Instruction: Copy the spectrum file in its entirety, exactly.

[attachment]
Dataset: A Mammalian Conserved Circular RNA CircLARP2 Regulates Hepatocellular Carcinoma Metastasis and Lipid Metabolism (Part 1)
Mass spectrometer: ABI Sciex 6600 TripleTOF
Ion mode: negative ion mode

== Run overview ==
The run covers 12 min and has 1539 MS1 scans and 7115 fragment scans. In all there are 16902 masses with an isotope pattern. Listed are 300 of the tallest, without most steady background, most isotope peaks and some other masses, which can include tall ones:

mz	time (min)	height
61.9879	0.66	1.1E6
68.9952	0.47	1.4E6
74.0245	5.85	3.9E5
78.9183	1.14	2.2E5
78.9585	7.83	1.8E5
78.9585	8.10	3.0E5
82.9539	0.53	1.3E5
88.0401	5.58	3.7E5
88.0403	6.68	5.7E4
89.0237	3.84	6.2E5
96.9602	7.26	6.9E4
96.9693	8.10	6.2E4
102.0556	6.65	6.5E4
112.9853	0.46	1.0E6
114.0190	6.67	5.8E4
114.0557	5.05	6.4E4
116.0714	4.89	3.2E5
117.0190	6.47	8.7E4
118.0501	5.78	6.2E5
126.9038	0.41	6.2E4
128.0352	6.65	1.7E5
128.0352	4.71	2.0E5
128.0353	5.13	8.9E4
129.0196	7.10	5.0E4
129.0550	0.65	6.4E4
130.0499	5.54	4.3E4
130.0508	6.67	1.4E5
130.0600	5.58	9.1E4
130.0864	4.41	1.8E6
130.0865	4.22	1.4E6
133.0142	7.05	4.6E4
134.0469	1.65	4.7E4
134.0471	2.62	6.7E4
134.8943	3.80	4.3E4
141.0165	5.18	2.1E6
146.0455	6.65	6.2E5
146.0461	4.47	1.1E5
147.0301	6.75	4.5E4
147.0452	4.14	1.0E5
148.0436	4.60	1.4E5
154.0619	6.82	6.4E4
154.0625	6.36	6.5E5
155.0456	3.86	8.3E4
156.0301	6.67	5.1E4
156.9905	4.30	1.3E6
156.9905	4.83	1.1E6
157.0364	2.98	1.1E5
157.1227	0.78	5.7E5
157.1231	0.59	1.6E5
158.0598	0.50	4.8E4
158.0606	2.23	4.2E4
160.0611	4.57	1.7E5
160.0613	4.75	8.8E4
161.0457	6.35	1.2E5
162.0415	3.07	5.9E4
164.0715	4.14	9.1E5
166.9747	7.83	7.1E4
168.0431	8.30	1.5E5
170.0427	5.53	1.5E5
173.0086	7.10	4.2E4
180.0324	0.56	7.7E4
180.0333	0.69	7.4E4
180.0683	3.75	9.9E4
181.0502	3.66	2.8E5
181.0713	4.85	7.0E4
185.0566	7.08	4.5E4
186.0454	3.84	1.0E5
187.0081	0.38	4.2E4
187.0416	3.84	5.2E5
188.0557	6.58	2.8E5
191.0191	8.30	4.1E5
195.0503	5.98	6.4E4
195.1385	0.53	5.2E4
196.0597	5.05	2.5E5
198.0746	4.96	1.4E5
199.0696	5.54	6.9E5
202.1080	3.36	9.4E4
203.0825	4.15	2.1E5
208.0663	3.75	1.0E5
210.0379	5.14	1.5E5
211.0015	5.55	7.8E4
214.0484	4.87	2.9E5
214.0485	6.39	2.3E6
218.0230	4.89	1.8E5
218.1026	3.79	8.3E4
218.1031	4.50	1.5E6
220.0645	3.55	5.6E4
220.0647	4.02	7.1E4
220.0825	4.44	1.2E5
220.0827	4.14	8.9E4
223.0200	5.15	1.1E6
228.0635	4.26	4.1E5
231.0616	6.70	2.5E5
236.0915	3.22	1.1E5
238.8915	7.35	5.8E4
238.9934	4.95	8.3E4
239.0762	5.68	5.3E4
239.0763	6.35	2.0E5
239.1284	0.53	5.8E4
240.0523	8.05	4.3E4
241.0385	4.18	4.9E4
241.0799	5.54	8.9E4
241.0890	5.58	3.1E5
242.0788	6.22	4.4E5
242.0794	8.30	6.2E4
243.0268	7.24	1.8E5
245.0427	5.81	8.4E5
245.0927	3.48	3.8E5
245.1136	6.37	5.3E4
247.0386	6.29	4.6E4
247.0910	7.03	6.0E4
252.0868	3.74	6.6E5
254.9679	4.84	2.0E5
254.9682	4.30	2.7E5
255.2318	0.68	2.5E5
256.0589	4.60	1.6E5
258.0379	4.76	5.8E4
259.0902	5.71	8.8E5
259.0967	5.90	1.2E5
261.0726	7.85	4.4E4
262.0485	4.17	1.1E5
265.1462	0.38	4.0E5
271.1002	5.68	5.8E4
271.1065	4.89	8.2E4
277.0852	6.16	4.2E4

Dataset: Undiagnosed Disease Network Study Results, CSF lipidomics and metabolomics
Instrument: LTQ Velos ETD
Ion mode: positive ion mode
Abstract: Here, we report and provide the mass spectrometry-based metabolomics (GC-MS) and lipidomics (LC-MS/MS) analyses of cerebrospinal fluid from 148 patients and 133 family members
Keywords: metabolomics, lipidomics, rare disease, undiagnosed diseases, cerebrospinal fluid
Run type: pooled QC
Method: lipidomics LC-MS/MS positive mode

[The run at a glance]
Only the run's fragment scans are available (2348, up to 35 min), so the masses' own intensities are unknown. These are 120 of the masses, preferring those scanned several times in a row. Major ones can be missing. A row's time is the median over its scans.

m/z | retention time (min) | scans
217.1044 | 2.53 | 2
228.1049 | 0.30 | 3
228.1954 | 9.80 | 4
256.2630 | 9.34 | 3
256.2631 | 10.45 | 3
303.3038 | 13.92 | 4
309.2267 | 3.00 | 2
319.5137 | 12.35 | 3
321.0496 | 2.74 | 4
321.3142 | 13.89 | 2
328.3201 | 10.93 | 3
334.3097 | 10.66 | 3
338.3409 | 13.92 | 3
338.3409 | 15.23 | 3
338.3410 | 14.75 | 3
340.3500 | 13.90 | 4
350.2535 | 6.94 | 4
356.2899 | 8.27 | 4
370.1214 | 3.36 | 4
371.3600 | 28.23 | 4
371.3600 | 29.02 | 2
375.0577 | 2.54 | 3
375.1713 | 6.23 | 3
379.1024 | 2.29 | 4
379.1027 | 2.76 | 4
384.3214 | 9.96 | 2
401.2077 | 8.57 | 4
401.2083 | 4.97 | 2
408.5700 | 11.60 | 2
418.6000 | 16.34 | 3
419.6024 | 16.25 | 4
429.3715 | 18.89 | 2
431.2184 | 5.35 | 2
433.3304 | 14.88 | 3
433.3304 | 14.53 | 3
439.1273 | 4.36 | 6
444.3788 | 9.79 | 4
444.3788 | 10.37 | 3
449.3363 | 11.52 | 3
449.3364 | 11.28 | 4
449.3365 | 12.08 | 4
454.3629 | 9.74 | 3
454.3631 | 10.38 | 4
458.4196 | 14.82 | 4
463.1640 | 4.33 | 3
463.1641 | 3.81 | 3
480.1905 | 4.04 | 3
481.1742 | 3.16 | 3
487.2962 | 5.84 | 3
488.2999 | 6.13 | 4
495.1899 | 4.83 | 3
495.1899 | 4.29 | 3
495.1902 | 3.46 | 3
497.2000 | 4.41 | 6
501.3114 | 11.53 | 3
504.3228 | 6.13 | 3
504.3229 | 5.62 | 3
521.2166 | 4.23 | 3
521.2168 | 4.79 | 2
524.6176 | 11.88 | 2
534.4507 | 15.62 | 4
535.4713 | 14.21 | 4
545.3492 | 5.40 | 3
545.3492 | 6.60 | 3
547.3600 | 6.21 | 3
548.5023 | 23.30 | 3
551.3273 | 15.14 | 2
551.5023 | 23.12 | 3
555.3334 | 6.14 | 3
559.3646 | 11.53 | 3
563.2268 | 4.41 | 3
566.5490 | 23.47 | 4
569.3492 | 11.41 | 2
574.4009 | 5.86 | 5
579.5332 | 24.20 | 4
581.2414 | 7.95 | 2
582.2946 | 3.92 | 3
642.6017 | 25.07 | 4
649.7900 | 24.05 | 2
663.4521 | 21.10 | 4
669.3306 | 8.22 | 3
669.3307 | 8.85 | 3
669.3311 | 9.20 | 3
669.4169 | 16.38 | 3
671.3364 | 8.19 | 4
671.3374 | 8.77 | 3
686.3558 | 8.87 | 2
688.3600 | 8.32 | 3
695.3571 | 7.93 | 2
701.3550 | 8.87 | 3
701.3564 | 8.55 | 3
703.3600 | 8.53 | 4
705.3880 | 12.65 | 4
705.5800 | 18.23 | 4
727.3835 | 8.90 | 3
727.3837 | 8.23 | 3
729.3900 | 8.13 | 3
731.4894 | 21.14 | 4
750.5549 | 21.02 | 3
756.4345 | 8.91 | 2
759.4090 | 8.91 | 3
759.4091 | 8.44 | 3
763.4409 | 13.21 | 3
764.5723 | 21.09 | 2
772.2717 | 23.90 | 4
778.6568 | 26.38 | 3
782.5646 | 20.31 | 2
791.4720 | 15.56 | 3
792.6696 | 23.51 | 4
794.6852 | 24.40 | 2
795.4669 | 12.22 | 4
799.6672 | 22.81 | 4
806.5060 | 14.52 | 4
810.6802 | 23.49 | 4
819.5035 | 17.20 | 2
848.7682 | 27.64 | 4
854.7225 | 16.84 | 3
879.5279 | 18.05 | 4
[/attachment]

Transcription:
Dataset: A Mammalian Conserved Circular RNA CircLARP2 Regulates Hepatocellular Carcinoma Metastasis and Lipid Metabolism (Part 1)
Mass spectrometer: ABI Sciex 6600 TripleTOF
Ion mode: negative ion mode

== Run overview ==
The run covers 12 min and has 1539 MS1 scans and 7115 fragment scans. In all there are 16902 masses with an isotope pattern. Listed are 300 of the tallest, without most steady background, most isotope peaks and some other masses, which can include tall ones:

mz	time (min)	height
61.9879	0.66	1.1E6
68.9952	0.47	1.4E6
74.0245	5.85	3.9E5
78.9183	1.14	2.2E5
78.9585	7.83	1.8E5
78.9585	8.10	3.0E5
82.9539	0.53	1.3E5
88.0401	5.58	3.7E5
88.0403	6.68	5.7E4
89.0237	3.84	6.2E5
96.9602	7.26	6.9E4
96.9693	8.10	6.2E4
102.0556	6.65	6.5E4
112.9853	0.46	1.0E6
114.0190	6.67	5.8E4
114.0557	5.05	6.4E4
116.0714	4.89	3.2E5
117.0190	6.47	8.7E4
118.0501	5.78	6.2E5
126.9038	0.41	6.2E4
128.0352	6.65	1.7E5
128.0352	4.71	2.0E5
128.0353	5.13	8.9E4
129.0196	7.10	5.0E4
129.0550	0.65	6.4E4
130.0499	5.54	4.3E4
130.0508	6.67	1.4E5
130.0600	5.58	9.1E4
130.0864	4.41	1.8E6
130.0865	4.22	1.4E6
133.0142	7.05	4.6E4
134.0469	1.65	4.7E4
134.0471	2.62	6.7E4
134.8943	3.80	4.3E4
141.0165	5.18	2.1E6
146.0455	6.65	6.2E5
146.0461	4.47	1.1E5
147.0301	6.75	4.5E4
147.0452	4.14	1.0E5
148.0436	4.60	1.4E5
154.0619	6.82	6.4E4
154.0625	6.36	6.5E5
155.0456	3.86	8.3E4
156.0301	6.67	5.1E4
156.9905	4.30	1.3E6
156.9905	4.83	1.1E6
157.0364	2.98	1.1E5
157.1227	0.78	5.7E5
157.1231	0.59	1.6E5
158.0598	0.50	4.8E4
158.0606	2.23	4.2E4
160.0611	4.57	1.7E5
160.0613	4.75	8.8E4
161.0457	6.35	1.2E5
162.0415	3.07	5.9E4
164.0715	4.14	9.1E5
166.9747	7.83	7.1E4
168.0431	8.30	1.5E5
170.0427	5.53	1.5E5
173.0086	7.10	4.2E4
180.0324	0.56	7.7E4
180.0333	0.69	7.4E4
180.0683	3.75	9.9E4
181.0502	3.66	2.8E5
181.0713	4.85	7.0E4
185.0566	7.08	4.5E4
186.0454	3.84	1.0E5
187.0081	0.38	4.2E4
187.0416	3.84	5.2E5
188.0557	6.58	2.8E5
191.0191	8.30	4.1E5
195.0503	5.98	6.4E4
195.1385	0.53	5.2E4
196.0597	5.05	2.5E5
198.0746	4.96	1.4E5
199.0696	5.54	6.9E5
202.1080	3.36	9.4E4
203.0825	4.15	2.1E5
208.0663	3.75	1.0E5
210.0379	5.14	1.5E5
211.0015	5.55	7.8E4
214.0484	4.87	2.9E5
214.0485	6.39	2.3E6
218.0230	4.89	1.8E5
218.1026	3.79	8.3E4
218.1031	4.50	1.5E6
220.0645	3.55	5.6E4
220.0647	4.02	7.1E4
220.0825	4.44	1.2E5
220.0827	4.14	8.9E4
223.0200	5.15	1.1E6
228.0635	4.26	4.1E5
231.0616	6.70	2.5E5
236.0915	3.22	1.1E5
238.8915	7.35	5.8E4
238.9934	4.95	8.3E4
239.0762	5.68	5.3E4
239.0763	6.35	2.0E5
239.1284	0.53	5.8E4
240.0523	8.05	4.3E4
241.0385	4.18	4.9E4
241.0799	5.54	8.9E4
241.0890	5.58	3.1E5
242.0788	6.22	4.4E5
242.0794	8.30	6.2E4
243.0268	7.24	1.8E5
245.0427	5.81	8.4E5
245.0927	3.48	3.8E5
245.1136	6.37	5.3E4
247.0386	6.29	4.6E4
247.0910	7.03	6.0E4
252.0868	3.74	6.6E5
254.9679	4.84	2.0E5
254.9682	4.30	2.7E5
255.2318	0.68	2.5E5
256.0589	4.60	1.6E5
258.0379	4.76	5.8E4
259.0902	5.71	8.8E5
259.0967	5.90	1.2E5
261.0726	7.85	4.4E4
262.0485	4.17	1.1E5
265.1462	0.38	4.0E5
271.1002	5.68	5.8E4
271.1065	4.89	8.2E4
277.0852	6.16	4.2E4

Dataset: Undiagnosed Disease Network Study Results, CSF lipidomics and metabolomics
Instrument: LTQ Velos ETD
Ion mode: positive ion mode
Abstract: Here, we report and provide the mass spectrometry-based metabolomics (GC-MS) and lipidomics (LC-MS/MS) analyses of cerebrospinal fluid from 148 patients and 133 family members
Keywords: metabolomics, lipidomics, rare disease, undiagnosed diseases, cerebrospinal fluid
Run type: pooled QC
Method: lipidomics LC-MS/MS positive mode

[The run at a glance]
Only the run's fragment scans are available (2348, up to 35 min), so the masses' own intensities are unknown. These are 120 of the masses, preferring those scanned several times in a row. Major ones can be missing. A row's time is the median over its scans.

m/z | retention time (min) | scans
217.1044 | 2.53 | 2
228.1049 | 0.30 | 3
228.1954 | 9.80 | 4
256.2630 | 9.34 | 3
256.2631 | 10.45 | 3
303.3038 | 13.92 | 4
309.2267 | 3.00 | 2
319.5137 | 12.35 | 3
321.0496 | 2.74 | 4
321.3142 | 13.89 | 2
328.3201 | 10.93 | 3
334.3097 | 10.66 | 3
338.3409 | 13.92 | 3
338.3409 | 15.23 | 3
338.3410 | 14.75 | 3
340.3500 | 13.90 | 4
350.2535 | 6.94 | 4
356.2899 | 8.27 | 4
370.1214 | 3.36 | 4
371.3600 | 28.23 | 4
371.3600 | 29.02 | 2
375.0577 | 2.54 | 3
375.1713 | 6.23 | 3
379.1024 | 2.29 | 4
379.1027 | 2.76 | 4
384.3214 | 9.96 | 2
401.2077 | 8.57 | 4
401.2083 | 4.97 | 2
408.5700 | 11.60 | 2
418.6000 | 16.34 | 3
419.6024 | 16.25 | 4
429.3715 | 18.89 | 2
431.2184 | 5.35 | 2
433.3304 | 14.88 | 3
433.3304 | 14.53 | 3
439.1273 | 4.36 | 6
444.3788 | 9.79 | 4
444.3788 | 10.37 | 3
449.3363 | 11.52 | 3
449.3364 | 11.28 | 4
449.3365 | 12.08 | 4
454.3629 | 9.74 | 3
454.3631 | 10.38 | 4
458.4196 | 14.82 | 4
463.1640 | 4.33 | 3
463.1641 | 3.81 | 3
480.1905 | 4.04 | 3
481.1742 | 3.16 | 3
487.2962 | 5.84 | 3
488.2999 | 6.13 | 4
495.1899 | 4.83 | 3
495.1899 | 4.29 | 3
495.1902 | 3.46 | 3
497.2000 | 4.41 | 6
501.3114 | 11.53 | 3
504.3228 | 6.13 | 3
504.3229 | 5.62 | 3
521.2166 | 4.23 | 3
521.2168 | 4.79 | 2
524.6176 | 11.88 | 2
534.4507 | 15.62 | 4
535.4713 | 14.21 | 4
545.3492 | 5.40 | 3
545.3492 | 6.60 | 3
547.3600 | 6.21 | 3
548.5023 | 23.30 | 3
551.3273 | 15.14 | 2
551.5023 | 23.12 | 3
555.3334 | 6.14 | 3
559.3646 | 11.53 | 3
563.2268 | 4.41 | 3
566.5490 | 23.47 | 4
569.3492 | 11.41 | 2
574.4009 | 5.86 | 5
579.5332 | 24.20 | 4
581.2414 | 7.95 | 2
582.2946 | 3.92 | 3
642.6017 | 25.07 | 4
649.7900 | 24.05 | 2
663.4521 | 21.10 | 4
669.3306 | 8.22 | 3
669.3307 | 8.85 | 3
669.3311 | 9.20 | 3
669.4169 | 16.38 | 3
671.3364 | 8.19 | 4
671.3374 | 8.77 | 3
686.3558 | 8.87 | 2
688.3600 | 8.32 | 3
695.3571 | 7.93 | 2
701.3550 | 8.87 | 3
701.3564 | 8.55 | 3
703.3600 | 8.53 | 4
705.3880 | 12.65 | 4
705.5800 | 18.23 | 4
727.3835 | 8.90 | 3
727.3837 | 8.23 | 3
729.3900 | 8.13 | 3
731.4894 | 21.14 | 4
750.5549 | 21.02 | 3
756.4345 | 8.91 | 2
759.4090 | 8.91 | 3
759.4091 | 8.44 | 3
763.4409 | 13.21 | 3
764.5723 | 21.09 | 2
772.2717 | 23.90 | 4
778.6568 | 26.38 | 3
782.5646 | 20.31 | 2
791.4720 | 15.56 | 3
792.6696 | 23.51 | 4
794.6852 | 24.40 | 2
795.4669 | 12.22 | 4
799.6672 | 22.81 | 4
806.5060 | 14.52 | 4
810.6802 | 23.49 | 4
819.5035 | 17.20 | 2
848.7682 | 27.64 | 4
854.7225 | 16.84 | 3
879.5279 | 18.05 | 4